richard310

Adventurist
Moderator
Author
#10
Good for you, Richard and a great read. Perhaps your goal was a bit out of reach for a first trip but you made the best of it, and endured the ribbing along the way. None of us even tried this.
Thanks Doug. It wouldnt have been fun without all the jabbing along the way from you guys lol. I appreciated the numerous separate text messages and the phone calls too.

Nice report! You're very humble to admit that your bike was so lazy taking all those naps! I've had a trip or two where my bike got lazy like that and have found a good way to cure it is to post pics of her while she's napping..... At least my friends did :).
I should have taken photos while the bike was napping.. Prime opportunity missed. Next time Lol. But I did get better at tight u-turns than before.


Fantastic write up Richard, thanks for taking us all along on the adventure! Sleepy bikes are all part of the game.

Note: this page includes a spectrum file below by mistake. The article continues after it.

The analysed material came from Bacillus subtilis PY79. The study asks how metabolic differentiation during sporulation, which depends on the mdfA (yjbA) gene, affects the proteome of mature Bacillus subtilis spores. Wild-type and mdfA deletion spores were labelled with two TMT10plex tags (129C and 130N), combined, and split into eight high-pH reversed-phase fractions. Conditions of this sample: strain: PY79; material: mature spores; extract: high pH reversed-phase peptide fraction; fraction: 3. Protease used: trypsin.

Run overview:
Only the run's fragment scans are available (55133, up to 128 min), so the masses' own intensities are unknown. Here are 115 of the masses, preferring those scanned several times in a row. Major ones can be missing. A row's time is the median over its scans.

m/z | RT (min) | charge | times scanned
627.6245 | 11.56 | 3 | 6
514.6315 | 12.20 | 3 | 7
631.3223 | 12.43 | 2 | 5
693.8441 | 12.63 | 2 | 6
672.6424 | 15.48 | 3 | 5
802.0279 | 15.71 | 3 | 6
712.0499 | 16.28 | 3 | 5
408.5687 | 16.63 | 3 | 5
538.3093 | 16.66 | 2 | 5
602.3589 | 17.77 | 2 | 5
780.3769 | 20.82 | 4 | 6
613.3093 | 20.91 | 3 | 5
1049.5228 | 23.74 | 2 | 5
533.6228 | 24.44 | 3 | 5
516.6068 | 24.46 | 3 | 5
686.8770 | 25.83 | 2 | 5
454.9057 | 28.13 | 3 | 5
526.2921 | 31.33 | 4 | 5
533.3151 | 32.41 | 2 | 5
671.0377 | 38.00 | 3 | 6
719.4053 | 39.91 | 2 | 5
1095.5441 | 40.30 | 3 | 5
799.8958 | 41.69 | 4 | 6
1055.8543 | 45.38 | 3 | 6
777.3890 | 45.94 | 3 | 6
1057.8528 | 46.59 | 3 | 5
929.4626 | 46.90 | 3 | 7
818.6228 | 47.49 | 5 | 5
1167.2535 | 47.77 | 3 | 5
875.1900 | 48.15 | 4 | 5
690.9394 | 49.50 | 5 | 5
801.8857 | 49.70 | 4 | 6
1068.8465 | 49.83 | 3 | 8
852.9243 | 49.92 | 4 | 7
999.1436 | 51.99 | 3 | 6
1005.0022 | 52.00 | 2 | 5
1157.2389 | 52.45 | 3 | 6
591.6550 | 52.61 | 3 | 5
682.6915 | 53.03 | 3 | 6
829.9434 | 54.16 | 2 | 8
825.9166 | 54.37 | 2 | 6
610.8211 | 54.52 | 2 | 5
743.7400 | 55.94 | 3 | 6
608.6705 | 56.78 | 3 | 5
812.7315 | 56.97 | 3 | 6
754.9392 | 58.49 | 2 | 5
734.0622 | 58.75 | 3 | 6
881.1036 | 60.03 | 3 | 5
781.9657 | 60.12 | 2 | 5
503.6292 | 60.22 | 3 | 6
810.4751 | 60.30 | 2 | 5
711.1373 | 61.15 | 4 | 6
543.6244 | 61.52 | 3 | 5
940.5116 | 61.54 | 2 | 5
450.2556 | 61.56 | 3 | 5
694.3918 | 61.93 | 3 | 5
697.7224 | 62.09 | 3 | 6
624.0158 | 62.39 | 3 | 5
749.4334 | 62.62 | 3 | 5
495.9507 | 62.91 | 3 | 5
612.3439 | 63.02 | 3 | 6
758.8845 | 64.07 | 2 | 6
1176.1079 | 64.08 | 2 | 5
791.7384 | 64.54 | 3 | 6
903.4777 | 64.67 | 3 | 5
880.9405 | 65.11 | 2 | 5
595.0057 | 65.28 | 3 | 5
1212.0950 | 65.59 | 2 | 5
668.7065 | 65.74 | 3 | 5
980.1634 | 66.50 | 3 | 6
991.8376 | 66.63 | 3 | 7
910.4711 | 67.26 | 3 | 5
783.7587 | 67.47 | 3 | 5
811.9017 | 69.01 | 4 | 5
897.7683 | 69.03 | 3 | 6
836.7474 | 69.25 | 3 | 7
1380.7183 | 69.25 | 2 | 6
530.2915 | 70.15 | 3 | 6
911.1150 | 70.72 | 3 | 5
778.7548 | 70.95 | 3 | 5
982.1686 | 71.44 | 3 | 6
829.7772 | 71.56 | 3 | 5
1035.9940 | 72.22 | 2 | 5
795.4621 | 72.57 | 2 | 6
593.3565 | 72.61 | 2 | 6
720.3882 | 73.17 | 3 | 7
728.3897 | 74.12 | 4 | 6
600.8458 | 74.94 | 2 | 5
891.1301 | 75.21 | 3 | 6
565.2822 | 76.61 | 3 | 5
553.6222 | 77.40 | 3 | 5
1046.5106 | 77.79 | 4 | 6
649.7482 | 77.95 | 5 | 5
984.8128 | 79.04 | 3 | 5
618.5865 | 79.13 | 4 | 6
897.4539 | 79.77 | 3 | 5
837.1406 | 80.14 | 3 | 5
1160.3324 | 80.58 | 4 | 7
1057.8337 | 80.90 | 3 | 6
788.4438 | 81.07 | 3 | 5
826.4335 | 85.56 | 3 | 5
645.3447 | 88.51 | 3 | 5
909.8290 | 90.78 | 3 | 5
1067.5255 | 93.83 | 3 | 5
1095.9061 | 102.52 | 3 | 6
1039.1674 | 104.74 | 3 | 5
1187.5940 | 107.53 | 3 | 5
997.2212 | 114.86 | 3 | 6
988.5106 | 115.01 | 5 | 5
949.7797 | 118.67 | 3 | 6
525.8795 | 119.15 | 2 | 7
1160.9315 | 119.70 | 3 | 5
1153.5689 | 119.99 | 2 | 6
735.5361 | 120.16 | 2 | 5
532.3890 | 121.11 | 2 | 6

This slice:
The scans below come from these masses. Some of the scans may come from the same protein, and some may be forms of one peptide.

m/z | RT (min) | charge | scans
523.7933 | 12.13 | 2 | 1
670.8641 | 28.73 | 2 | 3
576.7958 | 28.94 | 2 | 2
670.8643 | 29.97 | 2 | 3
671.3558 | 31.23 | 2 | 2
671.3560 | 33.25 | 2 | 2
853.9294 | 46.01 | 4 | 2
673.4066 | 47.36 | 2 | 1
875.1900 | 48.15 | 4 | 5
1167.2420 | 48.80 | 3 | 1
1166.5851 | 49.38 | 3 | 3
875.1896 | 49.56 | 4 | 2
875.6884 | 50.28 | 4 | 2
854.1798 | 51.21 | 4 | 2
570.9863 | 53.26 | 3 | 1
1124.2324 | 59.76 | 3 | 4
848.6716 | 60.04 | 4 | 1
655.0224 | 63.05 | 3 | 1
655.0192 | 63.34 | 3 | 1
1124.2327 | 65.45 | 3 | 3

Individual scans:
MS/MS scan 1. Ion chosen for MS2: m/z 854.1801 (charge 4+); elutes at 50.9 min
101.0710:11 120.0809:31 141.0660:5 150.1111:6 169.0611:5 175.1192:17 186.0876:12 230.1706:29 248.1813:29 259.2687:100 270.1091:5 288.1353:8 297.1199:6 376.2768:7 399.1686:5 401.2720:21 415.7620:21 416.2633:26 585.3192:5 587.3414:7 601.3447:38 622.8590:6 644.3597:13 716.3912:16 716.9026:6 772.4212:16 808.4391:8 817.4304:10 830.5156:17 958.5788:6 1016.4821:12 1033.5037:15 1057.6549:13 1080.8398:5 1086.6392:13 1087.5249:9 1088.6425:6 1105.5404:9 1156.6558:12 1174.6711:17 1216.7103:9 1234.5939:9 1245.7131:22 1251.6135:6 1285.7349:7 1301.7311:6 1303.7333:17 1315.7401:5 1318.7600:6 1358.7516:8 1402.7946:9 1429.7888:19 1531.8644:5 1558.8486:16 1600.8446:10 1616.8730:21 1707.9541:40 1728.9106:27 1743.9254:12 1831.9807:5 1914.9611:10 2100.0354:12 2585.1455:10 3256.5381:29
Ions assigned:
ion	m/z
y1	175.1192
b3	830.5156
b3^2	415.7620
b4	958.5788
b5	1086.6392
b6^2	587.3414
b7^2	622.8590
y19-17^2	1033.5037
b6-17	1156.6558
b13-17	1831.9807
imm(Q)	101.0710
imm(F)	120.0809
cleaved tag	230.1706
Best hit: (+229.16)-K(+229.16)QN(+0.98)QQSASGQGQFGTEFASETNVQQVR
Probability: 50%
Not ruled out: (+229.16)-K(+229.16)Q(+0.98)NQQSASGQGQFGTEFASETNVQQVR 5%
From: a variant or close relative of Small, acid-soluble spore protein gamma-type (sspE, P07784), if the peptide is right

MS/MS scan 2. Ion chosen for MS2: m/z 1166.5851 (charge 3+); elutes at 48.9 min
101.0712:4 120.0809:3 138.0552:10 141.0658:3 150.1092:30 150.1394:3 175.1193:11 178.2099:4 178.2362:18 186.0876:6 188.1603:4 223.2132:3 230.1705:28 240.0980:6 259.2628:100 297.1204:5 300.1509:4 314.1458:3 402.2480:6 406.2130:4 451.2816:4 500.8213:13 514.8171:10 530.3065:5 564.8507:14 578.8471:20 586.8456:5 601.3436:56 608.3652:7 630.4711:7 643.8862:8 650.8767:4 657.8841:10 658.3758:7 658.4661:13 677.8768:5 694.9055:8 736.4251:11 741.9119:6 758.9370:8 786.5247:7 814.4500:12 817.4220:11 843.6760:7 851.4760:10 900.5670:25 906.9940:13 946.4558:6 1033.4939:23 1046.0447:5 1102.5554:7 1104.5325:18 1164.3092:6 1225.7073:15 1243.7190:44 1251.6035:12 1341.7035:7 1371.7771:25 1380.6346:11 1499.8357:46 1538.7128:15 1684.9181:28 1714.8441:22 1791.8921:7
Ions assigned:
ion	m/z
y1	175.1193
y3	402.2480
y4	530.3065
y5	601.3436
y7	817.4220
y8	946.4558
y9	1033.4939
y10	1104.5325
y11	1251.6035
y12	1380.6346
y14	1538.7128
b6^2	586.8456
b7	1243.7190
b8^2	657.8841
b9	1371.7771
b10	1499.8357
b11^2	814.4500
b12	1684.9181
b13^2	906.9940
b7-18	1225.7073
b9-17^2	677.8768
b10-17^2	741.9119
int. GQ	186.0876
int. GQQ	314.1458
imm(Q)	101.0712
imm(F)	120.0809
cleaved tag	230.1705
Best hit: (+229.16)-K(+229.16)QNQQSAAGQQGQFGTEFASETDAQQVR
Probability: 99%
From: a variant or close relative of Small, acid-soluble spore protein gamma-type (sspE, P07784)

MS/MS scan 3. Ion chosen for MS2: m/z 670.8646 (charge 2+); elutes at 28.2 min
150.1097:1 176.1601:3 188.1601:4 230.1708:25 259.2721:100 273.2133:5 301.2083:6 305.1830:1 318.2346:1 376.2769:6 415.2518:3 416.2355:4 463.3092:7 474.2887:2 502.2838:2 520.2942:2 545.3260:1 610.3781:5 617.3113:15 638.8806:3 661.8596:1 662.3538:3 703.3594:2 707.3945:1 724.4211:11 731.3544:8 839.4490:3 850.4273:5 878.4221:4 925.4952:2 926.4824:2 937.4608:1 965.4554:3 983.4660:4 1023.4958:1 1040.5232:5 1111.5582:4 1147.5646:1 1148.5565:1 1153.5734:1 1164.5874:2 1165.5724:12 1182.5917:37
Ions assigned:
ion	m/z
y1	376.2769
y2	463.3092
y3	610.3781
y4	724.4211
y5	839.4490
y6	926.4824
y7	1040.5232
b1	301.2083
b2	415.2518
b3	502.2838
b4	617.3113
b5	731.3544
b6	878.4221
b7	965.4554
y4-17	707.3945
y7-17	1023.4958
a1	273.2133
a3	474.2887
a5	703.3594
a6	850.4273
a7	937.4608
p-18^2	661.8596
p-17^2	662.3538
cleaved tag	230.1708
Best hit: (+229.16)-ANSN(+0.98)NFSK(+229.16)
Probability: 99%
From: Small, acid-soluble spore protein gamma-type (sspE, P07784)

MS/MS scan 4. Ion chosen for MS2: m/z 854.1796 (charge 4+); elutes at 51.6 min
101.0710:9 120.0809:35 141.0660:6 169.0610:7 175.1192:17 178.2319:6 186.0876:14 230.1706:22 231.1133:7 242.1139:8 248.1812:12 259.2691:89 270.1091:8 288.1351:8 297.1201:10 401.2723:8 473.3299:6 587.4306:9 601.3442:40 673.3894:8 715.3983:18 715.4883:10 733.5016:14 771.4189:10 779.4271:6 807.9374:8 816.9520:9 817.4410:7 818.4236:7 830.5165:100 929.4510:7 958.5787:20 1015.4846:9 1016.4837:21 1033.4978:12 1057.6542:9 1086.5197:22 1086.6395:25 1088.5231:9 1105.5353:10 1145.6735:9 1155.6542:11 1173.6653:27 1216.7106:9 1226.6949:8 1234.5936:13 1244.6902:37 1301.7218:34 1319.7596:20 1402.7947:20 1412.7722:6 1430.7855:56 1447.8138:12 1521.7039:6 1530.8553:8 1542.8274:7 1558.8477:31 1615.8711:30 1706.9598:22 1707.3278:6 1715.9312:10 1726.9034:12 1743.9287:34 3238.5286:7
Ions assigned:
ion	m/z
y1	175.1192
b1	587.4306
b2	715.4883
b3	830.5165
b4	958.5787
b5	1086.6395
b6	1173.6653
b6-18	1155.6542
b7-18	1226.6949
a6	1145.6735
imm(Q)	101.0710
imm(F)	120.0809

Thanks! That was definitely one of the experiences of an offroad ride I did not miss out on!

Great tale nicely told sir! Well done!
Thanks Mark!

Great story and dropping the bike is part of the adventure. Don't worry about it. You're not really pushing yourself if you don't drop the bike.

I've been thinking of taking Jim Hyde's class. There's one out in CA if you're interested.

Topics Discussed: Courtesy Jim Hyde
  • “fear” of dropping
  • what usually happens when you “drop” an adventure bike?
  • minor issues of a drop
  • major issues of a drop